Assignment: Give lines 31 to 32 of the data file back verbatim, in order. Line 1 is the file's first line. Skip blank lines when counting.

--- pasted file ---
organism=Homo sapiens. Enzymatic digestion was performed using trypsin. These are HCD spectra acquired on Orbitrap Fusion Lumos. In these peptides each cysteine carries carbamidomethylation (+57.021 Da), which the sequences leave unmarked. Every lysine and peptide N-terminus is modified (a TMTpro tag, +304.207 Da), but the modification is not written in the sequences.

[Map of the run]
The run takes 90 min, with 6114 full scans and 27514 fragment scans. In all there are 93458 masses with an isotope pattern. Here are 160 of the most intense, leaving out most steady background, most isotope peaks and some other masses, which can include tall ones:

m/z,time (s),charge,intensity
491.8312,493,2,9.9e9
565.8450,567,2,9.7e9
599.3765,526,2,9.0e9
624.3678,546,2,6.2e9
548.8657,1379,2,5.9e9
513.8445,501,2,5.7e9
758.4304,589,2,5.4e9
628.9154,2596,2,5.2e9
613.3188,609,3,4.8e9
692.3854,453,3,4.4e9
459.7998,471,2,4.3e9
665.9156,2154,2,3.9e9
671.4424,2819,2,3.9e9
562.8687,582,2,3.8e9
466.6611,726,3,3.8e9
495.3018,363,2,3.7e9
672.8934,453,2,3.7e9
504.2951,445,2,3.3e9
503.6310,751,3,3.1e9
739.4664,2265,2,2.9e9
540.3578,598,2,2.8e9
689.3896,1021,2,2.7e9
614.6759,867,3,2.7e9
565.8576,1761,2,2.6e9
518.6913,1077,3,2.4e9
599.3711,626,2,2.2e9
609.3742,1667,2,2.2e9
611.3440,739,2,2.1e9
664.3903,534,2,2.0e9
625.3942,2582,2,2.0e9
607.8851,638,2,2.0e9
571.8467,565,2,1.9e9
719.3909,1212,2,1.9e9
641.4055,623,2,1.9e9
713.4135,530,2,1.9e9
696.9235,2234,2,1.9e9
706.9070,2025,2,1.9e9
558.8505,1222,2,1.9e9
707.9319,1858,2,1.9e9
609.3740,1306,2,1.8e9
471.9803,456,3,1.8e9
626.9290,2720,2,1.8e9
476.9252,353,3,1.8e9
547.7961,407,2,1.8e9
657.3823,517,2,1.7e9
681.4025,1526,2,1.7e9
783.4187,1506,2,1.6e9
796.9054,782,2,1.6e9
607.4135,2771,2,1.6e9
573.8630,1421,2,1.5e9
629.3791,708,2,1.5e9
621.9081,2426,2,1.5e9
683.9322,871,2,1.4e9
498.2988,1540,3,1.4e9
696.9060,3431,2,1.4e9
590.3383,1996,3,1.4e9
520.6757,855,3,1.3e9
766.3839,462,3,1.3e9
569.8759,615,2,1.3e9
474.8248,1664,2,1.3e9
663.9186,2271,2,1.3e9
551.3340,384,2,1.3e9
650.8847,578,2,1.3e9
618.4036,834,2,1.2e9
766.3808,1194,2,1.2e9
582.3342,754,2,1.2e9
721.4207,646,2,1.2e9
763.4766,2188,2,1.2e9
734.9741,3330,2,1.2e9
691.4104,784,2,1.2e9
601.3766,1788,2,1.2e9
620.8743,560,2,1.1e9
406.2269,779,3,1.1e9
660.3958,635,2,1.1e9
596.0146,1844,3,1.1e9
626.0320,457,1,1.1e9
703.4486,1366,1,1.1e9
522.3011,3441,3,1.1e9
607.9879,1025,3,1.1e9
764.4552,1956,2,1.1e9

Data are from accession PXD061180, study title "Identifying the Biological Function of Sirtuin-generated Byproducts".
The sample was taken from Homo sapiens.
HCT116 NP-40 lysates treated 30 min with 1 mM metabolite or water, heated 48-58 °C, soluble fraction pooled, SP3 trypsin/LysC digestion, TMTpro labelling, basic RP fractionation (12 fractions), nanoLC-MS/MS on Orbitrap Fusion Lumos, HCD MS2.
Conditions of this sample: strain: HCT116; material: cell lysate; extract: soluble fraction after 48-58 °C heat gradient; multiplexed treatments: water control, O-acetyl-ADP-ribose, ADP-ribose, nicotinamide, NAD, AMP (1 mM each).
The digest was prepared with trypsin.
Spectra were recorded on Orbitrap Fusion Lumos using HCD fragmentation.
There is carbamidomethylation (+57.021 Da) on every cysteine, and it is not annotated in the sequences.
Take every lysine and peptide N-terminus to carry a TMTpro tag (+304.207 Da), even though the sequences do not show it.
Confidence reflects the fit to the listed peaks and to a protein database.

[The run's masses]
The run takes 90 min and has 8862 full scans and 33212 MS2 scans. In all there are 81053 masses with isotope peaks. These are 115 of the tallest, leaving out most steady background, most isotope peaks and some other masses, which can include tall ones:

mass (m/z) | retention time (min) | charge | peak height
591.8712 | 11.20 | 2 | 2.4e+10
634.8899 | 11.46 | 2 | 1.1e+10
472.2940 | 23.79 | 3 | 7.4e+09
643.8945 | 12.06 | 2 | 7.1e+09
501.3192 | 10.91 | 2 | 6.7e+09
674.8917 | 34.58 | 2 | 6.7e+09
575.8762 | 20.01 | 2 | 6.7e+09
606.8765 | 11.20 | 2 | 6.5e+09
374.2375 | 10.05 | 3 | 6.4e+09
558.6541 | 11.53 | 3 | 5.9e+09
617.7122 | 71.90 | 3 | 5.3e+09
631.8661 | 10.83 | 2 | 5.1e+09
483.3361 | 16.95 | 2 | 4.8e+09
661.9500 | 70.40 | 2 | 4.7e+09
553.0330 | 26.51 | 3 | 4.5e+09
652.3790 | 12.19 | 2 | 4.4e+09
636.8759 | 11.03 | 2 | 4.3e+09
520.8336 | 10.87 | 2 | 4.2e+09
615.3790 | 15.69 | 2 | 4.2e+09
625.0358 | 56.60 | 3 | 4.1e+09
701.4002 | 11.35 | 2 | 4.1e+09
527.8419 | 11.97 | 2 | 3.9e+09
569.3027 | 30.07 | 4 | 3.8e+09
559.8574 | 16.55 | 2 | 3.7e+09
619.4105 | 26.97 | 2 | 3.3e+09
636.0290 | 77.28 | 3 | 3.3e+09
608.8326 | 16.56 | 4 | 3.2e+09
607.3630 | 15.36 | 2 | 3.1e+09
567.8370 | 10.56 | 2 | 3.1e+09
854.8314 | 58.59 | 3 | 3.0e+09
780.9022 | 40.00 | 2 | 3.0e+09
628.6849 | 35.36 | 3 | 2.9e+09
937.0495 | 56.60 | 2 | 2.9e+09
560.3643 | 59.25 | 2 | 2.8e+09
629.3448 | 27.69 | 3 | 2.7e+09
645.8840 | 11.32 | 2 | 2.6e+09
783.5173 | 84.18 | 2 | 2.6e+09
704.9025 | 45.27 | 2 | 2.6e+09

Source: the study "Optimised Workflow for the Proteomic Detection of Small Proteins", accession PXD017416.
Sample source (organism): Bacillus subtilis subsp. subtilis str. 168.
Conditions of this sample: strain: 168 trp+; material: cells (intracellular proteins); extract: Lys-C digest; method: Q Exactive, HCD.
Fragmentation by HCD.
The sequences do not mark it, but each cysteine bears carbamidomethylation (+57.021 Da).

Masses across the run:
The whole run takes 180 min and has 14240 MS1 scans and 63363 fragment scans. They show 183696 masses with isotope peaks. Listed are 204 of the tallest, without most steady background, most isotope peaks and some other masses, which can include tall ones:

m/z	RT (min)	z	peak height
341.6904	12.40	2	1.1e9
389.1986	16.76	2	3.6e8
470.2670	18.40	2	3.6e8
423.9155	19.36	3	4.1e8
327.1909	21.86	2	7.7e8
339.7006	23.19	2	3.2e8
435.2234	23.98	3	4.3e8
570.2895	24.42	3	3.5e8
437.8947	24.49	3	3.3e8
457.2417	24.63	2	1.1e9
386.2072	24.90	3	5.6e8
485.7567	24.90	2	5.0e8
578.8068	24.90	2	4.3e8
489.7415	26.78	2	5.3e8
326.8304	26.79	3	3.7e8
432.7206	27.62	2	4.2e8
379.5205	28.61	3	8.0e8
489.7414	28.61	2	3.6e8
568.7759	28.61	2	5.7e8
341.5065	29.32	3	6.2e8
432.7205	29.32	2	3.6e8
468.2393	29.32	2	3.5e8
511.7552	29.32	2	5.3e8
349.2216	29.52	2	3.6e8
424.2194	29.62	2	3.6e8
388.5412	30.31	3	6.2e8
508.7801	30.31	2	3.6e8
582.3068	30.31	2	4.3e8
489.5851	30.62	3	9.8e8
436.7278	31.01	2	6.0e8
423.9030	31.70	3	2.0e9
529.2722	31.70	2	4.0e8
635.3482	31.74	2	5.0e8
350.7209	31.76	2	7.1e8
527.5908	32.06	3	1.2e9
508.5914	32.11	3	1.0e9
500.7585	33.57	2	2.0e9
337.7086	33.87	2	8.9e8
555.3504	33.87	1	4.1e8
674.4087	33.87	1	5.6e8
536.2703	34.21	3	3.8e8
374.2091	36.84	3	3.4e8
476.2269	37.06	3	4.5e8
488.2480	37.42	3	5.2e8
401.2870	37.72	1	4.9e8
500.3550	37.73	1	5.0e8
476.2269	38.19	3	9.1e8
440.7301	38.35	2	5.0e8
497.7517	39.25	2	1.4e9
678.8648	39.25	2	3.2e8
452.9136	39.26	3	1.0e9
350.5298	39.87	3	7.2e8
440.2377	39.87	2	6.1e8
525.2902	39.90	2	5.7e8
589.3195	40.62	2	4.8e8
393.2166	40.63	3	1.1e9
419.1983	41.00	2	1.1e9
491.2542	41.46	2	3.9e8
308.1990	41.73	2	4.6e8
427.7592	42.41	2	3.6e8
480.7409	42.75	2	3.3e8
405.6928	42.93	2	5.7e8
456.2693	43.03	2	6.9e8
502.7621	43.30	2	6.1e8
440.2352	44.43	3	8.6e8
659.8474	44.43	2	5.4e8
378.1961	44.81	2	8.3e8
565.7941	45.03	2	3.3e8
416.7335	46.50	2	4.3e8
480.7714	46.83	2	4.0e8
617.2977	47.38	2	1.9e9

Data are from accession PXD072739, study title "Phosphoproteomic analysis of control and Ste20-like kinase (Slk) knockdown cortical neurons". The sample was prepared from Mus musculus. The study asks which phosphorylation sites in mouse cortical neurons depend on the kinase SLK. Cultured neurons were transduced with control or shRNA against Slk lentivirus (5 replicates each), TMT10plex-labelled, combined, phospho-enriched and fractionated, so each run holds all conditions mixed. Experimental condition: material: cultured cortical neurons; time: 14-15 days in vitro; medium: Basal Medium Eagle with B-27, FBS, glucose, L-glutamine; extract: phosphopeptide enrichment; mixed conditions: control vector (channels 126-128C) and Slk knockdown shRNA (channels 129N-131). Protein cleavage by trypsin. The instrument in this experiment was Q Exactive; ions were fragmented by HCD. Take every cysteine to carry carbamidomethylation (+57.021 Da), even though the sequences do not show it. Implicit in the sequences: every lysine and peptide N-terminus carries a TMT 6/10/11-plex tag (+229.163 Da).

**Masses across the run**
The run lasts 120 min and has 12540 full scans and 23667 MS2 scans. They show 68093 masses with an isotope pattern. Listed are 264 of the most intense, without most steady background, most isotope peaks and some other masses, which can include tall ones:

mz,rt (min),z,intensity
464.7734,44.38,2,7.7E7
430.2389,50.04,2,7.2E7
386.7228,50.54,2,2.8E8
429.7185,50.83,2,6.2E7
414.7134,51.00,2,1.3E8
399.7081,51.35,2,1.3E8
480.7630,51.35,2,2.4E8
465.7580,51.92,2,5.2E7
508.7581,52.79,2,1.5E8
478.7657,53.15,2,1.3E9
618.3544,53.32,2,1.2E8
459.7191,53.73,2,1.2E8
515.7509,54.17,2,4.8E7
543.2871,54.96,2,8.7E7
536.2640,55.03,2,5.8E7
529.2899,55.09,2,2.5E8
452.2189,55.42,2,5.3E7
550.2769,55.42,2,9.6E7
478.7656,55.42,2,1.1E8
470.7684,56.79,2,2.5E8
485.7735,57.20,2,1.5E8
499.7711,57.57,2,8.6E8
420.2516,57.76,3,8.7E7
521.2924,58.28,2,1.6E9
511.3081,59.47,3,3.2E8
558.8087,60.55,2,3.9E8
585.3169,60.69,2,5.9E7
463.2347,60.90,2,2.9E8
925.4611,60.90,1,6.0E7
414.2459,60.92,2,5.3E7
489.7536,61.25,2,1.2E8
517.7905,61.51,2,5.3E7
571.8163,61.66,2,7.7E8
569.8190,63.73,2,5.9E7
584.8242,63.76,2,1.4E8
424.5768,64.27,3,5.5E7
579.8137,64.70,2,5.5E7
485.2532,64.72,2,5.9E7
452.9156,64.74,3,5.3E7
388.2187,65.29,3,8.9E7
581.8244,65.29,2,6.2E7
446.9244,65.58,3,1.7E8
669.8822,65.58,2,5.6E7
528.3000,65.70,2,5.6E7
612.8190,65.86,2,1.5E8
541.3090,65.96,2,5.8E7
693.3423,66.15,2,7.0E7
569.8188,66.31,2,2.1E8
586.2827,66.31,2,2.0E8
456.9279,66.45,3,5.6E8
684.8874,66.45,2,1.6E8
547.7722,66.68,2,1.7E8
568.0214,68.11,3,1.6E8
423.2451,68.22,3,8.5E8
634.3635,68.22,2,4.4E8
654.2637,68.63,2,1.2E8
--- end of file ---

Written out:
609.3742,1667,2,2.2e9
611.3440,739,2,2.1e9